Not the hands! Musicians’ greatest fear

IMG_20160711_091241546_HDR[1]One minute I was deadheading my roses and nudging the compost cart along. The next I was on the ground staring at my throbbing fingers. The open cart had become unbalanced and fallen toward me. I fell in among peach parts and chicken bones. I know I hollered as I went down. Only the trees heard, and they said: “What do you want us to do, we’re stuck in the ground?” If a woman hollers in the forest where no humans can hear her, does she make a sound?

Anyway. I landed with my left-hand fingers first, specifically the middle, ring and pinkie fingers. Yes, I’m left-handed. I also banged my left knee and whacked my ribs pretty hard on the rim of the cart, but all I cared about, once I determined I was still alive, was my fingers. I needed them to hold down the frets on the guitar and play the bass notes on the piano. Everything else I could figure out with one hand. I’ve done it before.

As a musician, I always worry about the fingers first. Once upon a time in Lincoln City, OR, I fell down the stairs of our rental house. I still wince at the memory. My injuries were relatively minor but worrisome. My sideways-pointing big toe was the doctor’s main concern, but I kept whining about my fingers, two of which were swelling rapidly, and hey, I had a performance in three days. I didn’t need my big toe, but I definitely needed my fingers.

This turned out to be not that bad. Nothing broken, just bruised and slightly swollen. After a few days of ice and rest, they’re almost like new, sore and a little purple but workable. I played all weekend. Why did I put my hands out to stop my fall? It’s instinct. Better hands than head, our body says, throwing the hands down before we have a chance to think about it.

A couple days later, I was chopping berry vines at the side of the house, my hands protected with leather gloves. My late husband Fred had left behind this pole saw thing that I had never used, but I just had to get those high vines that were leaning on my house. So I studied the thing, hung it on a branch, pulled the cord, and it cut! Excited, I started cutting everything in sight. However, in my enthusiasm, I pulled down too hard right above the chain link fence and whacked the heel of my right hand on the upward-pointing wires hard enough to bruise it. It was at that point I thought maybe klutzy musicians should not do their own gardening. But then yesterday I pinched a finger in my keyboard stand. Another bruise. Fingers are in for it no matter what we do.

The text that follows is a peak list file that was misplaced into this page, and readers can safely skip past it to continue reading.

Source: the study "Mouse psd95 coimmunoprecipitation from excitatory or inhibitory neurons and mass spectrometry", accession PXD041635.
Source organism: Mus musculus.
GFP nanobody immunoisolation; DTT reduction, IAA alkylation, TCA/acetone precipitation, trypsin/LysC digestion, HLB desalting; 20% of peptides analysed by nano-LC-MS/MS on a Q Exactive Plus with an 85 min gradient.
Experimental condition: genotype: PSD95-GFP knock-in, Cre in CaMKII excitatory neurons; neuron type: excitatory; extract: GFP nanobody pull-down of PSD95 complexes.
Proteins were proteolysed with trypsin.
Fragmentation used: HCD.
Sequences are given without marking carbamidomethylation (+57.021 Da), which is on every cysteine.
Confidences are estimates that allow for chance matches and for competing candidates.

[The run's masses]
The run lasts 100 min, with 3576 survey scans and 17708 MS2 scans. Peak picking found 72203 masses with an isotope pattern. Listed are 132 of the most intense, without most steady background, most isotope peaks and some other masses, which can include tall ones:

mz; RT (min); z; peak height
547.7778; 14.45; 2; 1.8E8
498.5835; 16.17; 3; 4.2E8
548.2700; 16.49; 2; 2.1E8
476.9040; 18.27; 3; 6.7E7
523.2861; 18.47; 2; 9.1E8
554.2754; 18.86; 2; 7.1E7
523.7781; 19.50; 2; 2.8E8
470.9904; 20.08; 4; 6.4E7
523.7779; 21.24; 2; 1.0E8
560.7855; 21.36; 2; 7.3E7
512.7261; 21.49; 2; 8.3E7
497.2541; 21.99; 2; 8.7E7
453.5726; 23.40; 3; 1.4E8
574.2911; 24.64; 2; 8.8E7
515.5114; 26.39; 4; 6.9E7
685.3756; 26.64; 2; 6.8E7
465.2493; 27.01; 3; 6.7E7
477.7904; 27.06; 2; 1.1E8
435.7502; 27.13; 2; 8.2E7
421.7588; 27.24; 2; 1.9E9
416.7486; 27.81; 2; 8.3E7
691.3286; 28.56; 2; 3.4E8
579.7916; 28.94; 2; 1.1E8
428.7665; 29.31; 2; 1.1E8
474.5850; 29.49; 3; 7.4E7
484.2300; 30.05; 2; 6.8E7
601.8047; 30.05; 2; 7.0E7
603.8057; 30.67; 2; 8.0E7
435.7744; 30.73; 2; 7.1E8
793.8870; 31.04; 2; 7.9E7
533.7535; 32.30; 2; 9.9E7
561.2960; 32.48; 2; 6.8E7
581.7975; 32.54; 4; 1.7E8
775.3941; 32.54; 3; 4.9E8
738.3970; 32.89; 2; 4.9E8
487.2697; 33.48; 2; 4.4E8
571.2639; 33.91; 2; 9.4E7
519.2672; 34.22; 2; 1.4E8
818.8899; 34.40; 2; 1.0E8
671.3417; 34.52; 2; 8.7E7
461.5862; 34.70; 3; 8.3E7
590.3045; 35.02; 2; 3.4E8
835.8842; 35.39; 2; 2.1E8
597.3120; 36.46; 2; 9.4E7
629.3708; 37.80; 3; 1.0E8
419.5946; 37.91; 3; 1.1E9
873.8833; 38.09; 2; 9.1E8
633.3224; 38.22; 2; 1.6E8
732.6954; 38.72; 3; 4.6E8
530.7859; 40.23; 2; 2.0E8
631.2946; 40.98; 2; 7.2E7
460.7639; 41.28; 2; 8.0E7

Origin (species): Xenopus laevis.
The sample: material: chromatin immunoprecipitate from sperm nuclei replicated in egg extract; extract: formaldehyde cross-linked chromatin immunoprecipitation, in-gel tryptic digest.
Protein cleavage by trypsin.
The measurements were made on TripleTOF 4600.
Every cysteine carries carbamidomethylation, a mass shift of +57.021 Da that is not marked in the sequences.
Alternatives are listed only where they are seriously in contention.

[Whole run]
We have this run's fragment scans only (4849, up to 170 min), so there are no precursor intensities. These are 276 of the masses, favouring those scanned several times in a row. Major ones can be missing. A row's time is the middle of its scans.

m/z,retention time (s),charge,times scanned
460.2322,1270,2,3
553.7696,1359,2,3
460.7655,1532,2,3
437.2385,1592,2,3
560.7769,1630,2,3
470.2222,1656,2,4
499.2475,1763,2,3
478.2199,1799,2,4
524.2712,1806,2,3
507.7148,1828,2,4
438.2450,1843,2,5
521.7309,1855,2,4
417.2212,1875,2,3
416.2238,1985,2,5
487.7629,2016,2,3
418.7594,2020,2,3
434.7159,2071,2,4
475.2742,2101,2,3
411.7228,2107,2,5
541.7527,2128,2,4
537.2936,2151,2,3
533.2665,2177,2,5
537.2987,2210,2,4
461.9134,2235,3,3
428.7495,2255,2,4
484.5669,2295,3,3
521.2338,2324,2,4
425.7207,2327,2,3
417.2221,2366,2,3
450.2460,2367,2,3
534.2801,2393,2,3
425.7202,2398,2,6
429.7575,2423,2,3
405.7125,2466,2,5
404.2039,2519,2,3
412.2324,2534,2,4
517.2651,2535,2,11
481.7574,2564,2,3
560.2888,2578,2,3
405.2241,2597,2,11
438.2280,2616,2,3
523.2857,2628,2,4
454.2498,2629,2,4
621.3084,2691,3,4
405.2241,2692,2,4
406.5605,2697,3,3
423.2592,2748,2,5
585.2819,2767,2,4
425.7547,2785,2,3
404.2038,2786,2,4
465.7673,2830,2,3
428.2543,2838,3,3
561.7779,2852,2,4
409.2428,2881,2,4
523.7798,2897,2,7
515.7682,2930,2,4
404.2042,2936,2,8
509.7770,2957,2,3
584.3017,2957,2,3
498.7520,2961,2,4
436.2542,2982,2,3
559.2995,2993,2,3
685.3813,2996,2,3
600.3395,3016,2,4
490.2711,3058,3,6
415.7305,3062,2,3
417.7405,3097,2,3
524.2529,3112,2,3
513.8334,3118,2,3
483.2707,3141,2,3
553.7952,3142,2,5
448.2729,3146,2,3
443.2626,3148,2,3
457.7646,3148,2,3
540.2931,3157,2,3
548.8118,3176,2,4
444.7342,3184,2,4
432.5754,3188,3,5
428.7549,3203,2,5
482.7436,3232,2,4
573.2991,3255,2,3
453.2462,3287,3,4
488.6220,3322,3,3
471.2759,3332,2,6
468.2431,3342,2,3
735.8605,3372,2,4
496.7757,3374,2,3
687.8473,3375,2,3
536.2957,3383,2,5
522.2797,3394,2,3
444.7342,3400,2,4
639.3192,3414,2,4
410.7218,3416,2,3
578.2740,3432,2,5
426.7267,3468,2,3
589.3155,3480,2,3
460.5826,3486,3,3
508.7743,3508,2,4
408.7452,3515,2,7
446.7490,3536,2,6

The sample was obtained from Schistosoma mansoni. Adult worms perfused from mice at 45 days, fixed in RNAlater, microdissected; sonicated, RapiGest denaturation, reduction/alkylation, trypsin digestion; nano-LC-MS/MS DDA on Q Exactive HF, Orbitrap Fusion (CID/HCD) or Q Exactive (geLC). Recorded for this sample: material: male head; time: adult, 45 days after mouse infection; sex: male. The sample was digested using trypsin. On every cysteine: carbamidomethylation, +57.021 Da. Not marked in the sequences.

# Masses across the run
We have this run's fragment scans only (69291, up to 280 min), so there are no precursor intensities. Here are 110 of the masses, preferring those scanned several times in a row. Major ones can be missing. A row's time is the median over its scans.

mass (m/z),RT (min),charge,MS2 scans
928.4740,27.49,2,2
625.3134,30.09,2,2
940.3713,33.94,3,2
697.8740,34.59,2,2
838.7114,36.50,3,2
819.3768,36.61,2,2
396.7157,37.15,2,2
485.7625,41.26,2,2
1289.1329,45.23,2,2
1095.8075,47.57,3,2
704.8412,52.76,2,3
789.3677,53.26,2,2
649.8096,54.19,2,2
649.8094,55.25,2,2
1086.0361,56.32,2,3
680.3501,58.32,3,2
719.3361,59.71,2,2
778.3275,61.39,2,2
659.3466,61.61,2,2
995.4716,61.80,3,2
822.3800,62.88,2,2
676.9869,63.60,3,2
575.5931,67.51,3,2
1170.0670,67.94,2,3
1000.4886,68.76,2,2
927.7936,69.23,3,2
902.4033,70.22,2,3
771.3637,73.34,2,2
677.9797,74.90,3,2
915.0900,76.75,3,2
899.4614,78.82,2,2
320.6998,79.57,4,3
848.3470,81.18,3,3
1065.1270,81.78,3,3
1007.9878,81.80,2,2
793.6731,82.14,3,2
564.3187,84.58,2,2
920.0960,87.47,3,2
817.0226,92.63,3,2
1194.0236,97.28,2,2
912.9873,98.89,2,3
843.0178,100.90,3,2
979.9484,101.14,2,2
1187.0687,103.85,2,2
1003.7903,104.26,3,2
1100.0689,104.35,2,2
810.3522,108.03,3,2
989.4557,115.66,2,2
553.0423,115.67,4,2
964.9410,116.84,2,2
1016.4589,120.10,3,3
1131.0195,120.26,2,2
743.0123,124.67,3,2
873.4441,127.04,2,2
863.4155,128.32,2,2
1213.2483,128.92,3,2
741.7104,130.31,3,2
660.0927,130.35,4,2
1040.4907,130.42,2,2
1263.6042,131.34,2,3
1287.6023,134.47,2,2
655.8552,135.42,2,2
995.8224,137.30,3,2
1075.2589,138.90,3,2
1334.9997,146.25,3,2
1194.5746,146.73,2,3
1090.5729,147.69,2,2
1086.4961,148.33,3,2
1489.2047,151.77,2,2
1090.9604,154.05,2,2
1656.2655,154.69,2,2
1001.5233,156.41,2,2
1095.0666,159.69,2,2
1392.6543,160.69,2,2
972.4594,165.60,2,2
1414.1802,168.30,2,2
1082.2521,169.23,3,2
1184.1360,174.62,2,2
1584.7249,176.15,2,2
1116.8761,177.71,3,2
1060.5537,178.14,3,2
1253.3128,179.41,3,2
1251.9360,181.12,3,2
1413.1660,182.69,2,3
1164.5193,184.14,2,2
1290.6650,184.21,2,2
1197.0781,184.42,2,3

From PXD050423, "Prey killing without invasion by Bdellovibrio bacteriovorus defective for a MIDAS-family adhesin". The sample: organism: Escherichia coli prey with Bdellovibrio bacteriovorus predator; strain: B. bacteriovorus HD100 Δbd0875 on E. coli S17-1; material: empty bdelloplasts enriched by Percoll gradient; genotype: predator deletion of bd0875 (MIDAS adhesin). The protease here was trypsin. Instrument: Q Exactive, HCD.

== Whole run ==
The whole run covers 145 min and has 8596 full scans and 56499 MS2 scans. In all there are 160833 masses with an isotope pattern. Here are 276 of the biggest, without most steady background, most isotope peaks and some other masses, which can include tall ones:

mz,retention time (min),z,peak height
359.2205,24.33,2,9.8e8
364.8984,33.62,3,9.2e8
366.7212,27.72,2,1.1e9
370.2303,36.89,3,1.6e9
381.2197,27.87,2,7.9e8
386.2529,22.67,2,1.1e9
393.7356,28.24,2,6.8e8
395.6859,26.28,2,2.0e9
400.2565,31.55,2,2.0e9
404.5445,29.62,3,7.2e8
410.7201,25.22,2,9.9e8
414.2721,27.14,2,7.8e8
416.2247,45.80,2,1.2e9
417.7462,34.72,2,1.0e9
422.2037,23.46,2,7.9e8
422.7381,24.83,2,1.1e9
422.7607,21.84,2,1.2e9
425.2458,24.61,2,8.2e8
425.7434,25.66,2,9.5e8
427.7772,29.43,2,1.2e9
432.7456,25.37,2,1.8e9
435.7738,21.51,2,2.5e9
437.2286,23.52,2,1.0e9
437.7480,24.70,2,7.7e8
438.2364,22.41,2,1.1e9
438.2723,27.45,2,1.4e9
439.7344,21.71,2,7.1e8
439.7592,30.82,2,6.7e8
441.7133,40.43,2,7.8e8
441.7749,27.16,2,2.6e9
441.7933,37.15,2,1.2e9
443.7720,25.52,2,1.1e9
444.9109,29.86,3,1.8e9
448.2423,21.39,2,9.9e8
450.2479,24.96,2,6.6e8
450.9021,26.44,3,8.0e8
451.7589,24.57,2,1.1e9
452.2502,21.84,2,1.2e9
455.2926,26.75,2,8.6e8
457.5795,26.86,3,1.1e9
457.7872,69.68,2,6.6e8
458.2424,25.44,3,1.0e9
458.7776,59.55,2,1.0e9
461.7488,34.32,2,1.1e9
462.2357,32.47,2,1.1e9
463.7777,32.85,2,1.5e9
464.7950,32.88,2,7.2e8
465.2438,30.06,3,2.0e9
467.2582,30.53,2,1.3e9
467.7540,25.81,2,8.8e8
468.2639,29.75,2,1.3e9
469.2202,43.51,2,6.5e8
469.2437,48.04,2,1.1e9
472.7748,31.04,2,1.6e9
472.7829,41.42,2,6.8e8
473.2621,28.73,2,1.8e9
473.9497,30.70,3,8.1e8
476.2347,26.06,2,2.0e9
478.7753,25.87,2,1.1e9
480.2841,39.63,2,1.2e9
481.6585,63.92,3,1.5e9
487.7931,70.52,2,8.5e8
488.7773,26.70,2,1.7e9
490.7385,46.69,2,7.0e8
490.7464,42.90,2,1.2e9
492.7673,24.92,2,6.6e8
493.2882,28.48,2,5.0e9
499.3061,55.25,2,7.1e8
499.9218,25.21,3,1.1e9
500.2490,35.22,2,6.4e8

Fingers are so vulnerable. They stick out at the end of our hands with no protection. Without them, it’s hard to play guitar or piano or most other instruments—although I do know two talented men who play well despite missing their left index fingers. It doesn’t take much to put you out of business. A paper cut in the wrong place, a mashed fingernail, a mosquito bite. When people shake my hand too hard, I think: Careful! The fingers!

An injury to one little finger can put us out of business. It seems like we should sit with our hands in our laps and do nothing. But we can’t do that. We have to live our lives. I’ve had sprained wrists, torn shoulder ligaments, golfer’s elbow and tendonitis from my shoulders to my fingertips. I’ve worn slings, splints, and braces. I’ve applied “liquid skin” to torn calluses. Most of the time, I played anyway. I have seen guitar players bleed on their strings from cuts that didn’t have time to heal. Life is dangerous. We take our chances and thank God every time we get to play again, even if it hurts.

It’s not just musicians and fingers. Think about the body parts people use to do their work: the artist’s eyes, the pitcher’s throwing arm, the dancer’s feet, the perfumer’s nose. And you would not believe how paranoid I am about my vocal cords. I can’t get sick! I’m a singer. But that’s a whole other blog.

I’m typing this post with all 10 fingers. The keyboard seems to be a safe place, but you never know. There’s always carpal tunnel syndrome.

Worst case, I’ll play my harmonica. No fingers needed.

Comments? Do you have any finger-hurting memories to share?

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Author: Sue Fagalde Lick

writer/musician California native, Oregon resident Author of Freelancing for Newspapers, Shoes Full of Sand, Azorean Dreams, Stories Grandma Never Told, and Childless by Marriage. I have published hundreds of articles, plus essays, fiction and poetry. I teach writing workshops and offer individual editing and mentoring. I'm also pretty good at singing and playing guitar and piano.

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